The mobile OS war has long been a two-player contest, with Apple iOS and Google Android both vying for top honors. Other opponents exist, including Windows Mobile and RIM sBlackBerry operating system, but their combined market share is miniscule compared to that of the top two. While both Apple and Android deliver the mobile technology that keeps us connected on the go, they do go about it differently. Knowing those differences will give you a better idea of which platform offers what you want.

First, a little history lesson is in order to understand how Apple and Android stack up against each other. Since its debut, the iPhone has historically dominated the U.S. market in terms of both sales and market share. Recently though, Android phones have given the industry juggernaut a run for its money. According to global market research firm Nielsen, Android finally edged out Apple in early 2012, nabbing approximately 48 percent market share. While Android is the leading smartphone OS, Apple remains the top smartphone manufacturer, with the iPhone   in each of its currently available models   handily outselling comparable handsets.

This shift in the mobile OS space demonstrates Android s staying power, and while Apple will likely maintain and broaden its loyal following, Android will continue to increase in popularity as well. If you re in the market for a new smartphone and aren t already invested in one ecosystem or the other, understanding how these platforms differ can help you better determine which one is right for you.

Under the Hood

Hardware is unquestionably the biggest differentiator between Android and Apple. A smartphone s core software will have a major impact on how you use the device, as it dictates the phone s overall functionality. With the iPhone, what you see is what you get: the user interface is the same on each of the available models.

On the other hand, Android is designed to be modified by the manufacturer releasing the device. These modifications can vary greatly and often completely change the look and feel of an Android phone.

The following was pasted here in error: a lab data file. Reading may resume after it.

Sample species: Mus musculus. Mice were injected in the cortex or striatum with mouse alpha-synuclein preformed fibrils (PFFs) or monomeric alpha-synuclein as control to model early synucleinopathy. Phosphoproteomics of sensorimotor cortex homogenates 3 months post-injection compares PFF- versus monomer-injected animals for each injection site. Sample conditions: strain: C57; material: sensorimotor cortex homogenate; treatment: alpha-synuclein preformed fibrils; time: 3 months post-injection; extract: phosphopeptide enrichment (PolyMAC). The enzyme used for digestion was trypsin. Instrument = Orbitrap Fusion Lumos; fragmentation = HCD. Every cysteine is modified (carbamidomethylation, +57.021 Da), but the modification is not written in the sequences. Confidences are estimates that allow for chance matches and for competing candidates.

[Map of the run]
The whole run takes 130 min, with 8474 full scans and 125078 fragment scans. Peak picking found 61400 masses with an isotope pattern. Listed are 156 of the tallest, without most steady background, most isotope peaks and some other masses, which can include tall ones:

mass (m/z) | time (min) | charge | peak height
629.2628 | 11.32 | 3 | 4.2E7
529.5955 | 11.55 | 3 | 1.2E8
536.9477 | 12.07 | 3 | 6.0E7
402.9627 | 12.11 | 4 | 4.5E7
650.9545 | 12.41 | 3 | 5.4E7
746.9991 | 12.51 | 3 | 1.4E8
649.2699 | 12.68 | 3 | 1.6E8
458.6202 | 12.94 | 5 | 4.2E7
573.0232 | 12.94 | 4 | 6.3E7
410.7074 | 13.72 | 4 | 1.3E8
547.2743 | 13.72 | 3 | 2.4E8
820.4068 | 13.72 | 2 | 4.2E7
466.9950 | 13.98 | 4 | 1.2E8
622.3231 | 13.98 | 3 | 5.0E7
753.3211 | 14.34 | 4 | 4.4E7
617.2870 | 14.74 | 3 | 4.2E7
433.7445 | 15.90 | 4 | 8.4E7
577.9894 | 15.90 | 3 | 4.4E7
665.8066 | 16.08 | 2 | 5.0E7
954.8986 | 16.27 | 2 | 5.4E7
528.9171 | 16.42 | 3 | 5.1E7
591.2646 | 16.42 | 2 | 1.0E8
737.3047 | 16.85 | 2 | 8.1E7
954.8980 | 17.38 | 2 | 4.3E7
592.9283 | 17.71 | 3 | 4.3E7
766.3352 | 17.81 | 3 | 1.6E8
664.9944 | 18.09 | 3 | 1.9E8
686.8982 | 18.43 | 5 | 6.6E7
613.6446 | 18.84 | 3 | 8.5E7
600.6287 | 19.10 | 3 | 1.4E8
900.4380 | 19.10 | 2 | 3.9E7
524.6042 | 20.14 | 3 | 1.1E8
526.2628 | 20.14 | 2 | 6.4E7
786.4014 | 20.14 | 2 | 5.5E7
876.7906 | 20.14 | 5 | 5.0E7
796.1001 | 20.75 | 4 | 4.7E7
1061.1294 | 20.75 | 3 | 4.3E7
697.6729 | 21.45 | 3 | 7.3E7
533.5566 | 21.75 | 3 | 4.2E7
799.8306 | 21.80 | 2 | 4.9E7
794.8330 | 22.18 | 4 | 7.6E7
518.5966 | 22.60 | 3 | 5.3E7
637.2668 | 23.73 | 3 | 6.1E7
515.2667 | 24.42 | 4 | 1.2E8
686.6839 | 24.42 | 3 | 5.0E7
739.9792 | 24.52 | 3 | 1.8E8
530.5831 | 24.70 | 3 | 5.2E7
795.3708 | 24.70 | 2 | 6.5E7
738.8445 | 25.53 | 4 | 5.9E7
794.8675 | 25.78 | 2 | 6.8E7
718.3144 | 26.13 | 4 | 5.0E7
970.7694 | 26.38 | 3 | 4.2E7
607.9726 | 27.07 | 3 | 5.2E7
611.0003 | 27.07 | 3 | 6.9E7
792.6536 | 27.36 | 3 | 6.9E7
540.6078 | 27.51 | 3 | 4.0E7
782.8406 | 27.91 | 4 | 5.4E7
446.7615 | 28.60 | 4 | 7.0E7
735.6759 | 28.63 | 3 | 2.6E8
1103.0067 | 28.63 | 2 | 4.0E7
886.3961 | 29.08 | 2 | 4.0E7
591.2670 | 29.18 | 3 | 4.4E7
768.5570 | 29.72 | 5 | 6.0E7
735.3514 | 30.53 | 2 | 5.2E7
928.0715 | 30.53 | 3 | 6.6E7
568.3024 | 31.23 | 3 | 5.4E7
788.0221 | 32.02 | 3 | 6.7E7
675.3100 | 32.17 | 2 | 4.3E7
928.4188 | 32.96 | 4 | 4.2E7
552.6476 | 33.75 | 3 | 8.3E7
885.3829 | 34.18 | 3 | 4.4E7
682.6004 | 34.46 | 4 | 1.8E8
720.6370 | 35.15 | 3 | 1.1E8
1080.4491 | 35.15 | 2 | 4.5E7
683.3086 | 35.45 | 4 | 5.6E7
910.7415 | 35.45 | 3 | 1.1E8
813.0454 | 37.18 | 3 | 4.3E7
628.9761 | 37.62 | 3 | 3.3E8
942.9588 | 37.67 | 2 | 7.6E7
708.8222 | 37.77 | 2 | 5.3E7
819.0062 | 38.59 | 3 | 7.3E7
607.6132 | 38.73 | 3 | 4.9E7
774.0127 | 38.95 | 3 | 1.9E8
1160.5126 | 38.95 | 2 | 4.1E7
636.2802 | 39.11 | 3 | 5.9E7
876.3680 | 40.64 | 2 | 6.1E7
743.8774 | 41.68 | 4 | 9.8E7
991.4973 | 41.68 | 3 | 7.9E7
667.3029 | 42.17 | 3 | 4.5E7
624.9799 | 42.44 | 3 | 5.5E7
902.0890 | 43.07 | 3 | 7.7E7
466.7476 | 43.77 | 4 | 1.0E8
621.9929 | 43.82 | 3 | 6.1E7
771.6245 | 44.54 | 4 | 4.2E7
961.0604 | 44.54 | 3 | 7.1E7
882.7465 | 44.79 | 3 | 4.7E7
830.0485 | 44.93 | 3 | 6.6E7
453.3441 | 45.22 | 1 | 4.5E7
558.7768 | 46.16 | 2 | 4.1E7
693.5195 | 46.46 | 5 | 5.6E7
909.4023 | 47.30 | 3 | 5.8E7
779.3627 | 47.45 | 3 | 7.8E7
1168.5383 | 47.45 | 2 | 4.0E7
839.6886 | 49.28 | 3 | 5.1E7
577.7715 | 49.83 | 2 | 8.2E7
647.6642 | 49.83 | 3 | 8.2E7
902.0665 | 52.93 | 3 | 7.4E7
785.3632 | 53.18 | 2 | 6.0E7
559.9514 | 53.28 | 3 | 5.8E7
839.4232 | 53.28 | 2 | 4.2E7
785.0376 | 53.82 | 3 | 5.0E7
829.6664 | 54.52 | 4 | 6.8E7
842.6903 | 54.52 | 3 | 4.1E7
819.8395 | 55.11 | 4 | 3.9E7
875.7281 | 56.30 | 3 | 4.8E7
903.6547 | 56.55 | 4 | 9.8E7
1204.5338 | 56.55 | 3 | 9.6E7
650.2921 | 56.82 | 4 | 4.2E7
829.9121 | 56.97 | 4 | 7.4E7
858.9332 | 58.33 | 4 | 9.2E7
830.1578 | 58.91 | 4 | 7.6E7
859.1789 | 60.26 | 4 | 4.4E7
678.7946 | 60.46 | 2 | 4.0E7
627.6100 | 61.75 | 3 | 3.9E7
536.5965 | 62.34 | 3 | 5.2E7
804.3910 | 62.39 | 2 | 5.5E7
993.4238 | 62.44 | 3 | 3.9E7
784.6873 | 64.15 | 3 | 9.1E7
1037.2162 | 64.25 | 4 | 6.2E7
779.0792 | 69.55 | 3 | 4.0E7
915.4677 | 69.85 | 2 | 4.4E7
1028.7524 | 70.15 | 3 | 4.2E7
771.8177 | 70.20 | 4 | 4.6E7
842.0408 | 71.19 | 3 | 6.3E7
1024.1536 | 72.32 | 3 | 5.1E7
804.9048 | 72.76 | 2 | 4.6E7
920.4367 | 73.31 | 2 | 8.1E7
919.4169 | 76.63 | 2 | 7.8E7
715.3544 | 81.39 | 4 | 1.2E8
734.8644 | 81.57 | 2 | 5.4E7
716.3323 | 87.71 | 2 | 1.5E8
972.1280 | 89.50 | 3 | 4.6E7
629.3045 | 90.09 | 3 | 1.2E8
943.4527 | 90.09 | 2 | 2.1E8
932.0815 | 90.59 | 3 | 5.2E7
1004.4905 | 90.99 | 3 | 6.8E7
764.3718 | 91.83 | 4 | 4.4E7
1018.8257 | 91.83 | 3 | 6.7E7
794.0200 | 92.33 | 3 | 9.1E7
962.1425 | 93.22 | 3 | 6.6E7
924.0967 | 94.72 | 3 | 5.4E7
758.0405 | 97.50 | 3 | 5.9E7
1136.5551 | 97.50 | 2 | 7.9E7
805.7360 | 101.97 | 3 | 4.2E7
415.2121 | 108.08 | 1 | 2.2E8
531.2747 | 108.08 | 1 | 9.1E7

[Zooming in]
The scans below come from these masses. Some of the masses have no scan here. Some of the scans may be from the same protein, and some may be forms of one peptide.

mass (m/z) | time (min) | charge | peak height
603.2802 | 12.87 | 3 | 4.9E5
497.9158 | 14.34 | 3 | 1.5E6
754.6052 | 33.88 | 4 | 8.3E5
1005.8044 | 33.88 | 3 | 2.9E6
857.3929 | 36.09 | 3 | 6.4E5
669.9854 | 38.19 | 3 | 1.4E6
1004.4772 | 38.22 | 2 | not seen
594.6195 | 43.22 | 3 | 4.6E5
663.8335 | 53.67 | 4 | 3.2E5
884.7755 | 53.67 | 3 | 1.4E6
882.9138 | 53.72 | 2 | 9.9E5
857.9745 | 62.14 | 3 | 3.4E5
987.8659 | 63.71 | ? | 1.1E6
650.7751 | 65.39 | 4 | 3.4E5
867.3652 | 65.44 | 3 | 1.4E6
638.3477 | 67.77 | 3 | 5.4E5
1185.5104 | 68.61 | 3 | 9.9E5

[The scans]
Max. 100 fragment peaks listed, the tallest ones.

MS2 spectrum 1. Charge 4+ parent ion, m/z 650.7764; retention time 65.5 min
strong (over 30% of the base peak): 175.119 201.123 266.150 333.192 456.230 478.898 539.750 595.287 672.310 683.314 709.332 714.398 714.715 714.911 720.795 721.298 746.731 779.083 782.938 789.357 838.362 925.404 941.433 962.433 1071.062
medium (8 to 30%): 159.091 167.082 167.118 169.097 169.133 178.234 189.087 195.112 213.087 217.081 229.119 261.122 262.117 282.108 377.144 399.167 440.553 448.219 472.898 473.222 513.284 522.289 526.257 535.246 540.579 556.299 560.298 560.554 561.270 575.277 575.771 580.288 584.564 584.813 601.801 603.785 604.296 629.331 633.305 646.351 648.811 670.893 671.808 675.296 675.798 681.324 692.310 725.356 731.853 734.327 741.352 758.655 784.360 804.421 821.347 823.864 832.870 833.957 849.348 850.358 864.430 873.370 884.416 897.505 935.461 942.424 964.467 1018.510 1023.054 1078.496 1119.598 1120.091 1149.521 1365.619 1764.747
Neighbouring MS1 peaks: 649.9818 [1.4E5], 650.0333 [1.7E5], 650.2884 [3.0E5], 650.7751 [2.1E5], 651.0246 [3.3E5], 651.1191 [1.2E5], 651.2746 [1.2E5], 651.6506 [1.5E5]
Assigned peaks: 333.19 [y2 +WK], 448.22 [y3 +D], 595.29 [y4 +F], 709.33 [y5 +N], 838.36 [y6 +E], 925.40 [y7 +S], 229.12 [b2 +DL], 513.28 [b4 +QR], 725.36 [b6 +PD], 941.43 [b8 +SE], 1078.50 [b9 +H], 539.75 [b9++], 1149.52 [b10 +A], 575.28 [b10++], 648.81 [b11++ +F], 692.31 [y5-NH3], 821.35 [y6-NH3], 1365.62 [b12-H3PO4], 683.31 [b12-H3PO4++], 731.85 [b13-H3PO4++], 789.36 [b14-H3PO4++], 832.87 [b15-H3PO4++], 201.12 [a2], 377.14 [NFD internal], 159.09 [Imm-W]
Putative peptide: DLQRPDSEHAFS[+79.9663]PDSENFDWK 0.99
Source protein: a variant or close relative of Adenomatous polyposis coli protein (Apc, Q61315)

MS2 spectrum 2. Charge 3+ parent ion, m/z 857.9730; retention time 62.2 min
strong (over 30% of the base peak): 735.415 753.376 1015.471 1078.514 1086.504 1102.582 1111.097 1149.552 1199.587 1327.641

Apple s iOS is known for its clean, sleek interface but if you aren t married to the iPhone s interface, you may find something more to your taste among the vast array of available Android smartphones.

Variety vs. Exclusivity

With Android, variety is the name of the game. There are more than 70 Android phones across all four major U.S. carriers, ensuring there s an option that suits your lifestyle and meets your mobile needs.

The iPhone is the only iOS smartphone made by Apple, and there are just three base models currently available: the 3G, the 4 and the 4S. There are different storage configurations but you are limited to just the iPhone if you want a phone running iOS.

Is There An App for That?

A lot has been said about which platform provides the biggest and best selection of apps. The two platforms each have hundreds of thousands to choose from, but the actual numbers don t really matter. That s because each store reached its critical mass long ago; both provide the most popular and in-demand apps from big-name third parties. There may still be a few gaps in Android s offerings, but they are few and far between. Plus, with the platform s ever-growing popularity, any small holes will inevitably be filled soon.

One major difference to keep in mind is how apps are downloaded on each operating system. A stickler for quality, Apple fully controls what apps are sold in its app store, and Apple's store is the only method of distribution for iOS apps.

Android, however, has several distribution channels through which you can download applications, and apps are published for general availability without Google checking them first. This poses obvious security risks, as there is some potential to unintentionally unleash malicious apps on your phone. But your risk is minimal if you stick to downloading only from trusted sources, such as the Android Market or the Amazon App Store.

Music, Movies and More

When it comes to multimedia, Apple iOS shines. Integration with iTunes provides quick and convenient access to new media that you can instantly download, while iCloud provides a central portal to manage all of your media on all of your Apple devices. Android offers something similar in Google Play, but if you re already an iTunes user (as many of us are), you may find switching more hassle than it s worth. There are also third-party apps that can fill the void of either platform if needed, or provide enhanced service.

Which Do You Choose?

Making the decision between an iPhone and one of the many Android smartphones is largely a matter of preference. There s a lot to love   and perhaps hate   about both of these mobile OS platforms. But such things are highly subjective, so it can be difficult to unequivocally distinguish which platform is superior.

Apple is a tightly woven ecosystem, one that can be hard to abandon   both because change can be inconvenient and because of the fierce loyalty many feel to the beloved product and brand. As for Android, the platform boasts an array of devices and has no shortfalls that third-party apps can t fix. If you re already an iPhone user, you may not find anything worth jumping ship for. However, if you re looking for something other than Apple s hallmark flavor, Android may just be the right mobile OS for you.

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